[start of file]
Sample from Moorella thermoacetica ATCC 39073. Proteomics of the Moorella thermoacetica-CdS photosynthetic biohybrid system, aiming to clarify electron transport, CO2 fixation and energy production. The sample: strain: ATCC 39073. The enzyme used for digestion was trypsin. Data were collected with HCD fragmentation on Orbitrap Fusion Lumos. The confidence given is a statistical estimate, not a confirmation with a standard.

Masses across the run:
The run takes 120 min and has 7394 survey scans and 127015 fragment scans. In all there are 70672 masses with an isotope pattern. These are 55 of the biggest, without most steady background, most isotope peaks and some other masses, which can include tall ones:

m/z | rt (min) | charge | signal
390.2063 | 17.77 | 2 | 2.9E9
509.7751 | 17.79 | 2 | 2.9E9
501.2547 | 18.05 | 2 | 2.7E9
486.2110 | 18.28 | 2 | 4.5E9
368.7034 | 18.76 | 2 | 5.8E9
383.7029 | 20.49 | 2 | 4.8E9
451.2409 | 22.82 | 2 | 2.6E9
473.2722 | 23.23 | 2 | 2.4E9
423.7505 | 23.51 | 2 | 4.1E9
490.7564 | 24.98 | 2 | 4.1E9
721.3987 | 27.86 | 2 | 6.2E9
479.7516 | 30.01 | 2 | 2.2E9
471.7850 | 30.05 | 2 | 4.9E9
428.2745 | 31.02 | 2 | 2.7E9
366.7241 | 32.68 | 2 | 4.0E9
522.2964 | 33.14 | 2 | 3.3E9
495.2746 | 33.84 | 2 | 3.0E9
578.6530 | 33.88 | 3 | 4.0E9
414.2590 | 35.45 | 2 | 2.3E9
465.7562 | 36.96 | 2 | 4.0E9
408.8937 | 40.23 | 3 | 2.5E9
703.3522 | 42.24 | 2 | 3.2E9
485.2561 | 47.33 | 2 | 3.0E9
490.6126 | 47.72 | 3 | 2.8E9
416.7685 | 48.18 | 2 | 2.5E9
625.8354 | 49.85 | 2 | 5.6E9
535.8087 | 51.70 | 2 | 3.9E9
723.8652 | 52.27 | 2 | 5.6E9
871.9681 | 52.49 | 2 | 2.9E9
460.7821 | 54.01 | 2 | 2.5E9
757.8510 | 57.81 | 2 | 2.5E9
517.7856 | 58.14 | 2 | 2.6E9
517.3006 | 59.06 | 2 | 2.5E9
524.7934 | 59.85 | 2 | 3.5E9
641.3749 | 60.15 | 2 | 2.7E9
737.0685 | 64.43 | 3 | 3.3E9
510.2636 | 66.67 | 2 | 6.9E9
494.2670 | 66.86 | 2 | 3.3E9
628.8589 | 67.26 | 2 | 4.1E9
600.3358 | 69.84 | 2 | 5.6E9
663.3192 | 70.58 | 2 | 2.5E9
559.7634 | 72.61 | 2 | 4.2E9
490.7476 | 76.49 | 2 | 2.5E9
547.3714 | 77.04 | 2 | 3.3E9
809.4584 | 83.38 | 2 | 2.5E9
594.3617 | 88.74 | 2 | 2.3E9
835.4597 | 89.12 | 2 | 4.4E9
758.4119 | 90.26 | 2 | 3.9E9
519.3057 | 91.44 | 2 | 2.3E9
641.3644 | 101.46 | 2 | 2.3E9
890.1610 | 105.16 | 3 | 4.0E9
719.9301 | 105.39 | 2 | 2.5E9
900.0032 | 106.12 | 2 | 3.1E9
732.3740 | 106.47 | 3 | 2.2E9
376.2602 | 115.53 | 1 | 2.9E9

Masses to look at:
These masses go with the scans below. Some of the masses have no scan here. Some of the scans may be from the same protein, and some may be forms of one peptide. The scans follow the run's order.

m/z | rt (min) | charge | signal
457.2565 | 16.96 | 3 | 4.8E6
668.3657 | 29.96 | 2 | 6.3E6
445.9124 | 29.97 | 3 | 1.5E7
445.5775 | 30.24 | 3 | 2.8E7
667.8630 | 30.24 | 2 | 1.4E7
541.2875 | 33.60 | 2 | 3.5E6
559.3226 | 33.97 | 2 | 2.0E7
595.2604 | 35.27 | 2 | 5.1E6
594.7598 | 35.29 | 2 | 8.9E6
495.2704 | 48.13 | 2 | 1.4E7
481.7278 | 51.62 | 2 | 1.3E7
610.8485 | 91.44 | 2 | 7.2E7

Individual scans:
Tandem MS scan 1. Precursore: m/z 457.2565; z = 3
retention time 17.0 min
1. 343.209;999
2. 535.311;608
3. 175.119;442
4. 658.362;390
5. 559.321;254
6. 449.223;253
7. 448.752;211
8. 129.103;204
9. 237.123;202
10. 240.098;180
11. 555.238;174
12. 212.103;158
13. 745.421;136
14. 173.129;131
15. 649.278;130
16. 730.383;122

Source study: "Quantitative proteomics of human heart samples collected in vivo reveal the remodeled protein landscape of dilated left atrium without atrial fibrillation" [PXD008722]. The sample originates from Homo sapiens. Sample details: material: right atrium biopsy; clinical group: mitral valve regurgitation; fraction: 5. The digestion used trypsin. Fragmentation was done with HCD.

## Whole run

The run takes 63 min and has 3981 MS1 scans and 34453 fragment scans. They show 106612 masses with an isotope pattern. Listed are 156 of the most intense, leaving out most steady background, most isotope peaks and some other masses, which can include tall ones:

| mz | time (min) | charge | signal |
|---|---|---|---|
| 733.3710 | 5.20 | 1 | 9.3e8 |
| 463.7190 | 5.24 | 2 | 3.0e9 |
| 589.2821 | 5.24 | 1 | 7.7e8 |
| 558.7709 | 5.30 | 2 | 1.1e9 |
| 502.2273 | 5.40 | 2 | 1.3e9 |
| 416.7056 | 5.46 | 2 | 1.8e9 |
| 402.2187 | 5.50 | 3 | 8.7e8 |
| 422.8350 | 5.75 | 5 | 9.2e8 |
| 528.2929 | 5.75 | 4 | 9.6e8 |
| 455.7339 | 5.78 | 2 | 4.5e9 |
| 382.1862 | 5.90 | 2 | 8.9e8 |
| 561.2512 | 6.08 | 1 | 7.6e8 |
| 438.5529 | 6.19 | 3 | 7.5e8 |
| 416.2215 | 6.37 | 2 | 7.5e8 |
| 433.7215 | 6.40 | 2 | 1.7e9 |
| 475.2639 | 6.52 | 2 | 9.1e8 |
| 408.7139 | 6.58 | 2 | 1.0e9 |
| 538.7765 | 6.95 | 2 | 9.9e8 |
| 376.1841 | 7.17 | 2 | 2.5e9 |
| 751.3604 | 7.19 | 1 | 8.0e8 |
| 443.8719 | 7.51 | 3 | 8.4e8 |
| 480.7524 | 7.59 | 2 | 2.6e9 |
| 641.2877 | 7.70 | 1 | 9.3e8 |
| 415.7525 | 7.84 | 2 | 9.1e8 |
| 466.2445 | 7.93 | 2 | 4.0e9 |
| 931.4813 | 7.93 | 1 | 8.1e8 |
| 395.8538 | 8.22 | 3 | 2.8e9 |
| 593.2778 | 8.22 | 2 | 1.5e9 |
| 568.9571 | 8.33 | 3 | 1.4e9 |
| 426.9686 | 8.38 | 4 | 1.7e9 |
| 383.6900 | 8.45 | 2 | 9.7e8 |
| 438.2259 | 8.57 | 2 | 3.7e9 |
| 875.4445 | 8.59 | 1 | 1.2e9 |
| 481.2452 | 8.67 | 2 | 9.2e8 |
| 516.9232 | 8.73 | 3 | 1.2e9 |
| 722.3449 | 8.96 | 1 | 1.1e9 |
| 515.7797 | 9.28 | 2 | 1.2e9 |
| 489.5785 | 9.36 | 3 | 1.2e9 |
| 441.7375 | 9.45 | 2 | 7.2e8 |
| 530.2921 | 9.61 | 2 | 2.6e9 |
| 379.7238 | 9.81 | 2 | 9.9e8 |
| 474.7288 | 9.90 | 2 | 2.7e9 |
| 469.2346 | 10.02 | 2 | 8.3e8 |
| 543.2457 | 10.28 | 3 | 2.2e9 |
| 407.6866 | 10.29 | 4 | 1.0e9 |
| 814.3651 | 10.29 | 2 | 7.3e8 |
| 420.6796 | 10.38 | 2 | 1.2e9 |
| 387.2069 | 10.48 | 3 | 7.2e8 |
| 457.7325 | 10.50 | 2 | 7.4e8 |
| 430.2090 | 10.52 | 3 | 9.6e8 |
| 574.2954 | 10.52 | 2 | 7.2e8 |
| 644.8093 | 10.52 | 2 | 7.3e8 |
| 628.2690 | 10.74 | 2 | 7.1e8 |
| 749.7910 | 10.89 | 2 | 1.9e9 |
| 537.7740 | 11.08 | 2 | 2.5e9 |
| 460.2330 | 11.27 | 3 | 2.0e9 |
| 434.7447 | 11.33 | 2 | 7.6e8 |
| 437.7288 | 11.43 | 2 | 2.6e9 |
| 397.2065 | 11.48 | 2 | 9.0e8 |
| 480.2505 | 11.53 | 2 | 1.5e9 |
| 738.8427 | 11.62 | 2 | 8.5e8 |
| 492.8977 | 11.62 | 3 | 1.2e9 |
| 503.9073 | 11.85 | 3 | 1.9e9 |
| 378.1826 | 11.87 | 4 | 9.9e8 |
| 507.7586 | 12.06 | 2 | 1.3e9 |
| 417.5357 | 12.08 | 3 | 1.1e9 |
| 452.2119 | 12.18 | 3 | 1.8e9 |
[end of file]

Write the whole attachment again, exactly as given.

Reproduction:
Sample from Moorella thermoacetica ATCC 39073. Proteomics of the Moorella thermoacetica-CdS photosynthetic biohybrid system, aiming to clarify electron transport, CO2 fixation and energy production. The sample: strain: ATCC 39073. The enzyme used for digestion was trypsin. Data were collected with HCD fragmentation on Orbitrap Fusion Lumos. The confidence given is a statistical estimate, not a confirmation with a standard.

Masses across the run:
The run takes 120 min and has 7394 survey scans and 127015 fragment scans. In all there are 70672 masses with an isotope pattern. These are 55 of the biggest, without most steady background, most isotope peaks and some other masses, which can include tall ones:

m/z | rt (min) | charge | signal
390.2063 | 17.77 | 2 | 2.9E9
509.7751 | 17.79 | 2 | 2.9E9
501.2547 | 18.05 | 2 | 2.7E9
486.2110 | 18.28 | 2 | 4.5E9
368.7034 | 18.76 | 2 | 5.8E9
383.7029 | 20.49 | 2 | 4.8E9
451.2409 | 22.82 | 2 | 2.6E9
473.2722 | 23.23 | 2 | 2.4E9
423.7505 | 23.51 | 2 | 4.1E9
490.7564 | 24.98 | 2 | 4.1E9
721.3987 | 27.86 | 2 | 6.2E9
479.7516 | 30.01 | 2 | 2.2E9
471.7850 | 30.05 | 2 | 4.9E9
428.2745 | 31.02 | 2 | 2.7E9
366.7241 | 32.68 | 2 | 4.0E9
522.2964 | 33.14 | 2 | 3.3E9
495.2746 | 33.84 | 2 | 3.0E9
578.6530 | 33.88 | 3 | 4.0E9
414.2590 | 35.45 | 2 | 2.3E9
465.7562 | 36.96 | 2 | 4.0E9
408.8937 | 40.23 | 3 | 2.5E9
703.3522 | 42.24 | 2 | 3.2E9
485.2561 | 47.33 | 2 | 3.0E9
490.6126 | 47.72 | 3 | 2.8E9
416.7685 | 48.18 | 2 | 2.5E9
625.8354 | 49.85 | 2 | 5.6E9
535.8087 | 51.70 | 2 | 3.9E9
723.8652 | 52.27 | 2 | 5.6E9
871.9681 | 52.49 | 2 | 2.9E9
460.7821 | 54.01 | 2 | 2.5E9
757.8510 | 57.81 | 2 | 2.5E9
517.7856 | 58.14 | 2 | 2.6E9
517.3006 | 59.06 | 2 | 2.5E9
524.7934 | 59.85 | 2 | 3.5E9
641.3749 | 60.15 | 2 | 2.7E9
737.0685 | 64.43 | 3 | 3.3E9
510.2636 | 66.67 | 2 | 6.9E9
494.2670 | 66.86 | 2 | 3.3E9
628.8589 | 67.26 | 2 | 4.1E9
600.3358 | 69.84 | 2 | 5.6E9
663.3192 | 70.58 | 2 | 2.5E9
559.7634 | 72.61 | 2 | 4.2E9
490.7476 | 76.49 | 2 | 2.5E9
547.3714 | 77.04 | 2 | 3.3E9
809.4584 | 83.38 | 2 | 2.5E9
594.3617 | 88.74 | 2 | 2.3E9
835.4597 | 89.12 | 2 | 4.4E9
758.4119 | 90.26 | 2 | 3.9E9
519.3057 | 91.44 | 2 | 2.3E9
641.3644 | 101.46 | 2 | 2.3E9
890.1610 | 105.16 | 3 | 4.0E9
719.9301 | 105.39 | 2 | 2.5E9
900.0032 | 106.12 | 2 | 3.1E9
732.3740 | 106.47 | 3 | 2.2E9
376.2602 | 115.53 | 1 | 2.9E9

Masses to look at:
These masses go with the scans below. Some of the masses have no scan here. Some of the scans may be from the same protein, and some may be forms of one peptide. The scans follow the run's order.

m/z | rt (min) | charge | signal
457.2565 | 16.96 | 3 | 4.8E6
668.3657 | 29.96 | 2 | 6.3E6
445.9124 | 29.97 | 3 | 1.5E7
445.5775 | 30.24 | 3 | 2.8E7
667.8630 | 30.24 | 2 | 1.4E7
541.2875 | 33.60 | 2 | 3.5E6
559.3226 | 33.97 | 2 | 2.0E7
595.2604 | 35.27 | 2 | 5.1E6
594.7598 | 35.29 | 2 | 8.9E6
495.2704 | 48.13 | 2 | 1.4E7
481.7278 | 51.62 | 2 | 1.3E7
610.8485 | 91.44 | 2 | 7.2E7

Individual scans:
Tandem MS scan 1. Precursore: m/z 457.2565; z = 3
retention time 17.0 min
1. 343.209;999
2. 535.311;608
3. 175.119;442
4. 658.362;390
5. 559.321;254
6. 449.223;253
7. 448.752;211
8. 129.103;204
9. 237.123;202
10. 240.098;180
11. 555.238;174
12. 212.103;158
13. 745.421;136
14. 173.129;131
15. 649.278;130
16. 730.383;122

Source study: "Quantitative proteomics of human heart samples collected in vivo reveal the remodeled protein landscape of dilated left atrium without atrial fibrillation" [PXD008722]. The sample originates from Homo sapiens. Sample details: material: right atrium biopsy; clinical group: mitral valve regurgitation; fraction: 5. The digestion used trypsin. Fragmentation was done with HCD.

## Whole run

The run takes 63 min and has 3981 MS1 scans and 34453 fragment scans. They show 106612 masses with an isotope pattern. Listed are 156 of the most intense, leaving out most steady background, most isotope peaks and some other masses, which can include tall ones:

| mz | time (min) | charge | signal |
|---|---|---|---|
| 733.3710 | 5.20 | 1 | 9.3e8 |
| 463.7190 | 5.24 | 2 | 3.0e9 |
| 589.2821 | 5.24 | 1 | 7.7e8 |
| 558.7709 | 5.30 | 2 | 1.1e9 |
| 502.2273 | 5.40 | 2 | 1.3e9 |
| 416.7056 | 5.46 | 2 | 1.8e9 |
| 402.2187 | 5.50 | 3 | 8.7e8 |
| 422.8350 | 5.75 | 5 | 9.2e8 |
| 528.2929 | 5.75 | 4 | 9.6e8 |
| 455.7339 | 5.78 | 2 | 4.5e9 |
| 382.1862 | 5.90 | 2 | 8.9e8 |
| 561.2512 | 6.08 | 1 | 7.6e8 |
| 438.5529 | 6.19 | 3 | 7.5e8 |
| 416.2215 | 6.37 | 2 | 7.5e8 |
| 433.7215 | 6.40 | 2 | 1.7e9 |
| 475.2639 | 6.52 | 2 | 9.1e8 |
| 408.7139 | 6.58 | 2 | 1.0e9 |
| 538.7765 | 6.95 | 2 | 9.9e8 |
| 376.1841 | 7.17 | 2 | 2.5e9 |
| 751.3604 | 7.19 | 1 | 8.0e8 |
| 443.8719 | 7.51 | 3 | 8.4e8 |
| 480.7524 | 7.59 | 2 | 2.6e9 |
| 641.2877 | 7.70 | 1 | 9.3e8 |
| 415.7525 | 7.84 | 2 | 9.1e8 |
| 466.2445 | 7.93 | 2 | 4.0e9 |
| 931.4813 | 7.93 | 1 | 8.1e8 |
| 395.8538 | 8.22 | 3 | 2.8e9 |
| 593.2778 | 8.22 | 2 | 1.5e9 |
| 568.9571 | 8.33 | 3 | 1.4e9 |
| 426.9686 | 8.38 | 4 | 1.7e9 |
| 383.6900 | 8.45 | 2 | 9.7e8 |
| 438.2259 | 8.57 | 2 | 3.7e9 |
| 875.4445 | 8.59 | 1 | 1.2e9 |
| 481.2452 | 8.67 | 2 | 9.2e8 |
| 516.9232 | 8.73 | 3 | 1.2e9 |
| 722.3449 | 8.96 | 1 | 1.1e9 |
| 515.7797 | 9.28 | 2 | 1.2e9 |
| 489.5785 | 9.36 | 3 | 1.2e9 |
| 441.7375 | 9.45 | 2 | 7.2e8 |
| 530.2921 | 9.61 | 2 | 2.6e9 |
| 379.7238 | 9.81 | 2 | 9.9e8 |
| 474.7288 | 9.90 | 2 | 2.7e9 |
| 469.2346 | 10.02 | 2 | 8.3e8 |
| 543.2457 | 10.28 | 3 | 2.2e9 |
| 407.6866 | 10.29 | 4 | 1.0e9 |
| 814.3651 | 10.29 | 2 | 7.3e8 |
| 420.6796 | 10.38 | 2 | 1.2e9 |
| 387.2069 | 10.48 | 3 | 7.2e8 |
| 457.7325 | 10.50 | 2 | 7.4e8 |
| 430.2090 | 10.52 | 3 | 9.6e8 |
| 574.2954 | 10.52 | 2 | 7.2e8 |
| 644.8093 | 10.52 | 2 | 7.3e8 |
| 628.2690 | 10.74 | 2 | 7.1e8 |
| 749.7910 | 10.89 | 2 | 1.9e9 |
| 537.7740 | 11.08 | 2 | 2.5e9 |
| 460.2330 | 11.27 | 3 | 2.0e9 |
| 434.7447 | 11.33 | 2 | 7.6e8 |
| 437.7288 | 11.43 | 2 | 2.6e9 |
| 397.2065 | 11.48 | 2 | 9.0e8 |
| 480.2505 | 11.53 | 2 | 1.5e9 |
| 738.8427 | 11.62 | 2 | 8.5e8 |
| 492.8977 | 11.62 | 3 | 1.2e9 |
| 503.9073 | 11.85 | 3 | 1.9e9 |
| 378.1826 | 11.87 | 4 | 9.9e8 |
| 507.7586 | 12.06 | 2 | 1.3e9 |
| 417.5357 | 12.08 | 3 | 1.1e9 |
| 452.2119 | 12.18 | 3 | 1.8e9 |